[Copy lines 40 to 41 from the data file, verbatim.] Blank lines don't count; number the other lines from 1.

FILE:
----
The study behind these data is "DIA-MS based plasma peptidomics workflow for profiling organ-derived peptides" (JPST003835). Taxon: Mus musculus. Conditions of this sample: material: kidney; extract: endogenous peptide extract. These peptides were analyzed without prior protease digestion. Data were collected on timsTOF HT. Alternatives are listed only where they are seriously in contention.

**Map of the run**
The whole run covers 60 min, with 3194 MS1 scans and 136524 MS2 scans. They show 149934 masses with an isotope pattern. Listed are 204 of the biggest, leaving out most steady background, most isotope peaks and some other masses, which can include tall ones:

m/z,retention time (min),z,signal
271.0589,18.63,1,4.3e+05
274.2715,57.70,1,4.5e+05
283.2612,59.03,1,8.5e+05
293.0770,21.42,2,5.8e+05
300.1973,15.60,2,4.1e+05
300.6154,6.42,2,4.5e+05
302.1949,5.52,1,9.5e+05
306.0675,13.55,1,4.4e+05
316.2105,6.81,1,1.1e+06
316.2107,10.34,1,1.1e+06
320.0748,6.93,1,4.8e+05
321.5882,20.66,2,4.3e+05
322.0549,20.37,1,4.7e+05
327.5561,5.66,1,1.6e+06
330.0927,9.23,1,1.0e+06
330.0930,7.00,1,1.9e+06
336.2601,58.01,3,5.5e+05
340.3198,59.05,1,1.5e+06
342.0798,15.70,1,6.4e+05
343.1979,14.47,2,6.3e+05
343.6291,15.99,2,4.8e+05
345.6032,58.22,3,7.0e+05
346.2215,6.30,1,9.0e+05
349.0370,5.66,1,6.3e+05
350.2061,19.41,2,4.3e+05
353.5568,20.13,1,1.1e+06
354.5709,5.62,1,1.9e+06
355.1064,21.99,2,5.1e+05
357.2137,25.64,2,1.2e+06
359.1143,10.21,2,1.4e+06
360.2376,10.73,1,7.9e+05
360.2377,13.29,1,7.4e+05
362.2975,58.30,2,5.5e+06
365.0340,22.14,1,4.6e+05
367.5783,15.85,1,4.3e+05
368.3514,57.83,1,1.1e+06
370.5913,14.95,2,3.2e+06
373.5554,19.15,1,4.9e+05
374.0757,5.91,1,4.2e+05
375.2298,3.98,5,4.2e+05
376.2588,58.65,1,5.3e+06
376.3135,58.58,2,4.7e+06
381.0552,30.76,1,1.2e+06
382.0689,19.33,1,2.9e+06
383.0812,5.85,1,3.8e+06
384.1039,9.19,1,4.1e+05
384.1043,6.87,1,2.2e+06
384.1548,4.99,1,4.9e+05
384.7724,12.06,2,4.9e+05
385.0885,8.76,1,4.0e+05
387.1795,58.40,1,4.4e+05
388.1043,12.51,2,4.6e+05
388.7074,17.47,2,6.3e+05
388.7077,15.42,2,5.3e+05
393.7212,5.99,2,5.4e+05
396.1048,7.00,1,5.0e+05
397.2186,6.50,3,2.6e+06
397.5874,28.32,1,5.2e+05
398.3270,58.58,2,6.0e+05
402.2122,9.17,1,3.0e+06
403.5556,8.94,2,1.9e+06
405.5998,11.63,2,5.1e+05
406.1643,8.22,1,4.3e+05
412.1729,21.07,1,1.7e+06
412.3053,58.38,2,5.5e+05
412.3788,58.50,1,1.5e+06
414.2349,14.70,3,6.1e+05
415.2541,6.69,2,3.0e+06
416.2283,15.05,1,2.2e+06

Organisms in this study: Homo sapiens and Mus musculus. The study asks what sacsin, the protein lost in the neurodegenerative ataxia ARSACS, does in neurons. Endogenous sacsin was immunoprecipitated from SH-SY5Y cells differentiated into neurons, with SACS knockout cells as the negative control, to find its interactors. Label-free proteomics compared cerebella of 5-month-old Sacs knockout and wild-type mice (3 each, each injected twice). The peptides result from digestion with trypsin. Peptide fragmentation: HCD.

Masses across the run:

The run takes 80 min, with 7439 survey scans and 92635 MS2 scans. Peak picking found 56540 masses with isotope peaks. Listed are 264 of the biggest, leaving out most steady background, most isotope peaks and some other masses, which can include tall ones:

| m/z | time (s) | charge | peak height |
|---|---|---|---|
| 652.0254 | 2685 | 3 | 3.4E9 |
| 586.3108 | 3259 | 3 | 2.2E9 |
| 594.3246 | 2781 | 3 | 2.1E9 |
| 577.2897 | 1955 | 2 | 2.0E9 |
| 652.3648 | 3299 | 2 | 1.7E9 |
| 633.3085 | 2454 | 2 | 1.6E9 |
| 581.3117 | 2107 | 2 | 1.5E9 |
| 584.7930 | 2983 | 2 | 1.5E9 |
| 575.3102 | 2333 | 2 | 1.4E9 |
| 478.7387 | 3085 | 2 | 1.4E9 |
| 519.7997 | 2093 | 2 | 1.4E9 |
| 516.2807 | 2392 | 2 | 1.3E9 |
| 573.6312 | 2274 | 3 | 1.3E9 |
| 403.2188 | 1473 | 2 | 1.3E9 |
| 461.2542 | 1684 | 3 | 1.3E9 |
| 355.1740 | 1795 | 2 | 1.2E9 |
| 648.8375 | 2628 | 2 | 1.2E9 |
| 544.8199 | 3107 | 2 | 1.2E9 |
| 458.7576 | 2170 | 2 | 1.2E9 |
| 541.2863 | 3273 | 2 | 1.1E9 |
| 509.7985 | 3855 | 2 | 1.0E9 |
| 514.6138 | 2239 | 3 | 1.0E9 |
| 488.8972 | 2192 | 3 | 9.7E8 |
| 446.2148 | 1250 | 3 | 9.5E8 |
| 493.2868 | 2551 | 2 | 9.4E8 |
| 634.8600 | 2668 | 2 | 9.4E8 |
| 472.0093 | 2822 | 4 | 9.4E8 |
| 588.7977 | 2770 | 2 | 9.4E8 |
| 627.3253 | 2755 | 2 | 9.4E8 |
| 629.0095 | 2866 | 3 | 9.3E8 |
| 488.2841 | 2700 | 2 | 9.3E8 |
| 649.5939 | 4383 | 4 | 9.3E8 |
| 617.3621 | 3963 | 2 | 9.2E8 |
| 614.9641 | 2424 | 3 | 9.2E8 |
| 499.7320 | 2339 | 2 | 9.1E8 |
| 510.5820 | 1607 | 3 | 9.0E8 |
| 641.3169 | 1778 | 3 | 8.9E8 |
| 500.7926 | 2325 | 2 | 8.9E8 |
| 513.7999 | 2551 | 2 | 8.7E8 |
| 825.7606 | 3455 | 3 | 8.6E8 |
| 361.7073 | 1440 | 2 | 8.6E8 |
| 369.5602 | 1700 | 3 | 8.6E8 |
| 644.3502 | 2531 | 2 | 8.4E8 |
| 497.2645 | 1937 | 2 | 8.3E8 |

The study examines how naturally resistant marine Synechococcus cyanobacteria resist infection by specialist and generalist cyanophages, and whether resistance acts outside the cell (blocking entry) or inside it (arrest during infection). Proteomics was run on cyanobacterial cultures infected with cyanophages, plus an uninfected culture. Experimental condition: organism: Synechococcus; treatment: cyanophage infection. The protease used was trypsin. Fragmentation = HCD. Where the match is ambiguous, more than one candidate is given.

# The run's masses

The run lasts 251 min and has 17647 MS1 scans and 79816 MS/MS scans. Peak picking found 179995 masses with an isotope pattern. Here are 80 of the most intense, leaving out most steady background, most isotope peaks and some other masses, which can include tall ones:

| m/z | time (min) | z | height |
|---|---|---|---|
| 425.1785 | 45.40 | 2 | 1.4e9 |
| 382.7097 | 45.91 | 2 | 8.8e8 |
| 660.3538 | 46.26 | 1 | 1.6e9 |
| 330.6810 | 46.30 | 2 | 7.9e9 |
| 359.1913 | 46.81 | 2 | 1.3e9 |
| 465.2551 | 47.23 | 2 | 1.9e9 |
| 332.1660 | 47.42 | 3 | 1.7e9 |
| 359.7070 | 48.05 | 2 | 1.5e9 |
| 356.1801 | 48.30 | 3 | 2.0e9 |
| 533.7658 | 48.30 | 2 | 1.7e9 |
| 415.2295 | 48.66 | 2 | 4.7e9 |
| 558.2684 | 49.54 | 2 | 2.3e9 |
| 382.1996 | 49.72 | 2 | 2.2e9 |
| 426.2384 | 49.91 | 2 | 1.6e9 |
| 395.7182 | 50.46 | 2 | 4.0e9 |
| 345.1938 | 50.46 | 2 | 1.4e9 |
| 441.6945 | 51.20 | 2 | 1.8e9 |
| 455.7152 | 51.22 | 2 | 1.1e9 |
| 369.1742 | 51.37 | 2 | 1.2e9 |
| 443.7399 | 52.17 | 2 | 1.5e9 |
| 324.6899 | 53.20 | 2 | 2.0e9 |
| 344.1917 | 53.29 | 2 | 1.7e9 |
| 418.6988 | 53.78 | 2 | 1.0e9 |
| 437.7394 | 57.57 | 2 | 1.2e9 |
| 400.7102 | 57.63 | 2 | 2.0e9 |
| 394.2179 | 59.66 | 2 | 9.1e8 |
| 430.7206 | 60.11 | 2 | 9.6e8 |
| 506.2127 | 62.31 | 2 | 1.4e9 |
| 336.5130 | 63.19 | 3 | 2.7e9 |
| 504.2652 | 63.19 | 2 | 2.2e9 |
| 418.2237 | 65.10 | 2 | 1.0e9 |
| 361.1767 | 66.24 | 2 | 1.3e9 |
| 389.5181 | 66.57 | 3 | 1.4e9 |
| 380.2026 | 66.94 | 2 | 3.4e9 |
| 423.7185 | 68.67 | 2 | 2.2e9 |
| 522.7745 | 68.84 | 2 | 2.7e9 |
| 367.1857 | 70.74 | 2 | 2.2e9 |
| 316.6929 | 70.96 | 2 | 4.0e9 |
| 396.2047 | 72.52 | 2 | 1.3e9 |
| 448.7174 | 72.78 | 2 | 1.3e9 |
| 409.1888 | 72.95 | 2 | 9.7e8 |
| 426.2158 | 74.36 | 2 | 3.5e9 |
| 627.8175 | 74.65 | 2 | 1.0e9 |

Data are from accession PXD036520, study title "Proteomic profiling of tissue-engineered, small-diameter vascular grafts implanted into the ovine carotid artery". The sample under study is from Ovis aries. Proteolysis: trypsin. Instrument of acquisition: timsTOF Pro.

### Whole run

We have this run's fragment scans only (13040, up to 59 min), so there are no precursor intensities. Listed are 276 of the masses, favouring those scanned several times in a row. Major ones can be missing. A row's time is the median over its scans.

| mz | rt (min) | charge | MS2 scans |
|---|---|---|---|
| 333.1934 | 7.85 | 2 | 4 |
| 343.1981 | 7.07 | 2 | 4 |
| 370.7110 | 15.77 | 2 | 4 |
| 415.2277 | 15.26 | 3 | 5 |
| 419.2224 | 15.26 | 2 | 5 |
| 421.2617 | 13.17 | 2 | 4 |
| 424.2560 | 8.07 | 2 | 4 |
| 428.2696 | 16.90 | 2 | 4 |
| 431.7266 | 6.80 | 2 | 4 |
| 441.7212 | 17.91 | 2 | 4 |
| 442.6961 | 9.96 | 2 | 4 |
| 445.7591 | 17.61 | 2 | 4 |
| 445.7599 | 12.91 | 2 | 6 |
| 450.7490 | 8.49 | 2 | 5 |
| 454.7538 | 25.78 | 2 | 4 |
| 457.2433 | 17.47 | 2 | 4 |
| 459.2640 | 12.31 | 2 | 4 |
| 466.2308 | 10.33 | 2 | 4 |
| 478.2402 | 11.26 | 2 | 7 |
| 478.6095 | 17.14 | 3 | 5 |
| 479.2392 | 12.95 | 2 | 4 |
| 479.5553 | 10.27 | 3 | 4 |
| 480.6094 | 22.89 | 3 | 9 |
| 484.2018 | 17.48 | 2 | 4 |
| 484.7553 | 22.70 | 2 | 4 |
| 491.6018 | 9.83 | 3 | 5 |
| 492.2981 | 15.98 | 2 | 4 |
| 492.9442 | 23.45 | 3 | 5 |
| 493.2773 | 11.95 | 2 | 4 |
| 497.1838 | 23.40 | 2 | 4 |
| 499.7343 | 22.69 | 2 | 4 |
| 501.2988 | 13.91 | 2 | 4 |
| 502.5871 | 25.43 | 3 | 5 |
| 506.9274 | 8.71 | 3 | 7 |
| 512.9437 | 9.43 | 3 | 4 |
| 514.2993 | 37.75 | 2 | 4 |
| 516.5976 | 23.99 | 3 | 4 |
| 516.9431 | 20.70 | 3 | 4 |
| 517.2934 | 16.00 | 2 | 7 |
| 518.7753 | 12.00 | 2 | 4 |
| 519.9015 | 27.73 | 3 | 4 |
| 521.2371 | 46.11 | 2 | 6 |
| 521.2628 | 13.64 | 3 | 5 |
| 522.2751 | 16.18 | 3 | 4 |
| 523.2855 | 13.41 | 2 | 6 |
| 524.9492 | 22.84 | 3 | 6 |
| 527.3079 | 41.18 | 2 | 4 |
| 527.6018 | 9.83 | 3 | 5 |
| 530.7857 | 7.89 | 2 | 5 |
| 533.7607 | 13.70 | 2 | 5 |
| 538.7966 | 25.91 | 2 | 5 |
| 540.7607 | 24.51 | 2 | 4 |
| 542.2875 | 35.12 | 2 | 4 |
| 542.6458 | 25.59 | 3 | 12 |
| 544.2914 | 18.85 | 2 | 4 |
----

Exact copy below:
368.3514,57.83,1,1.1e+06
370.5913,14.95,2,3.2e+06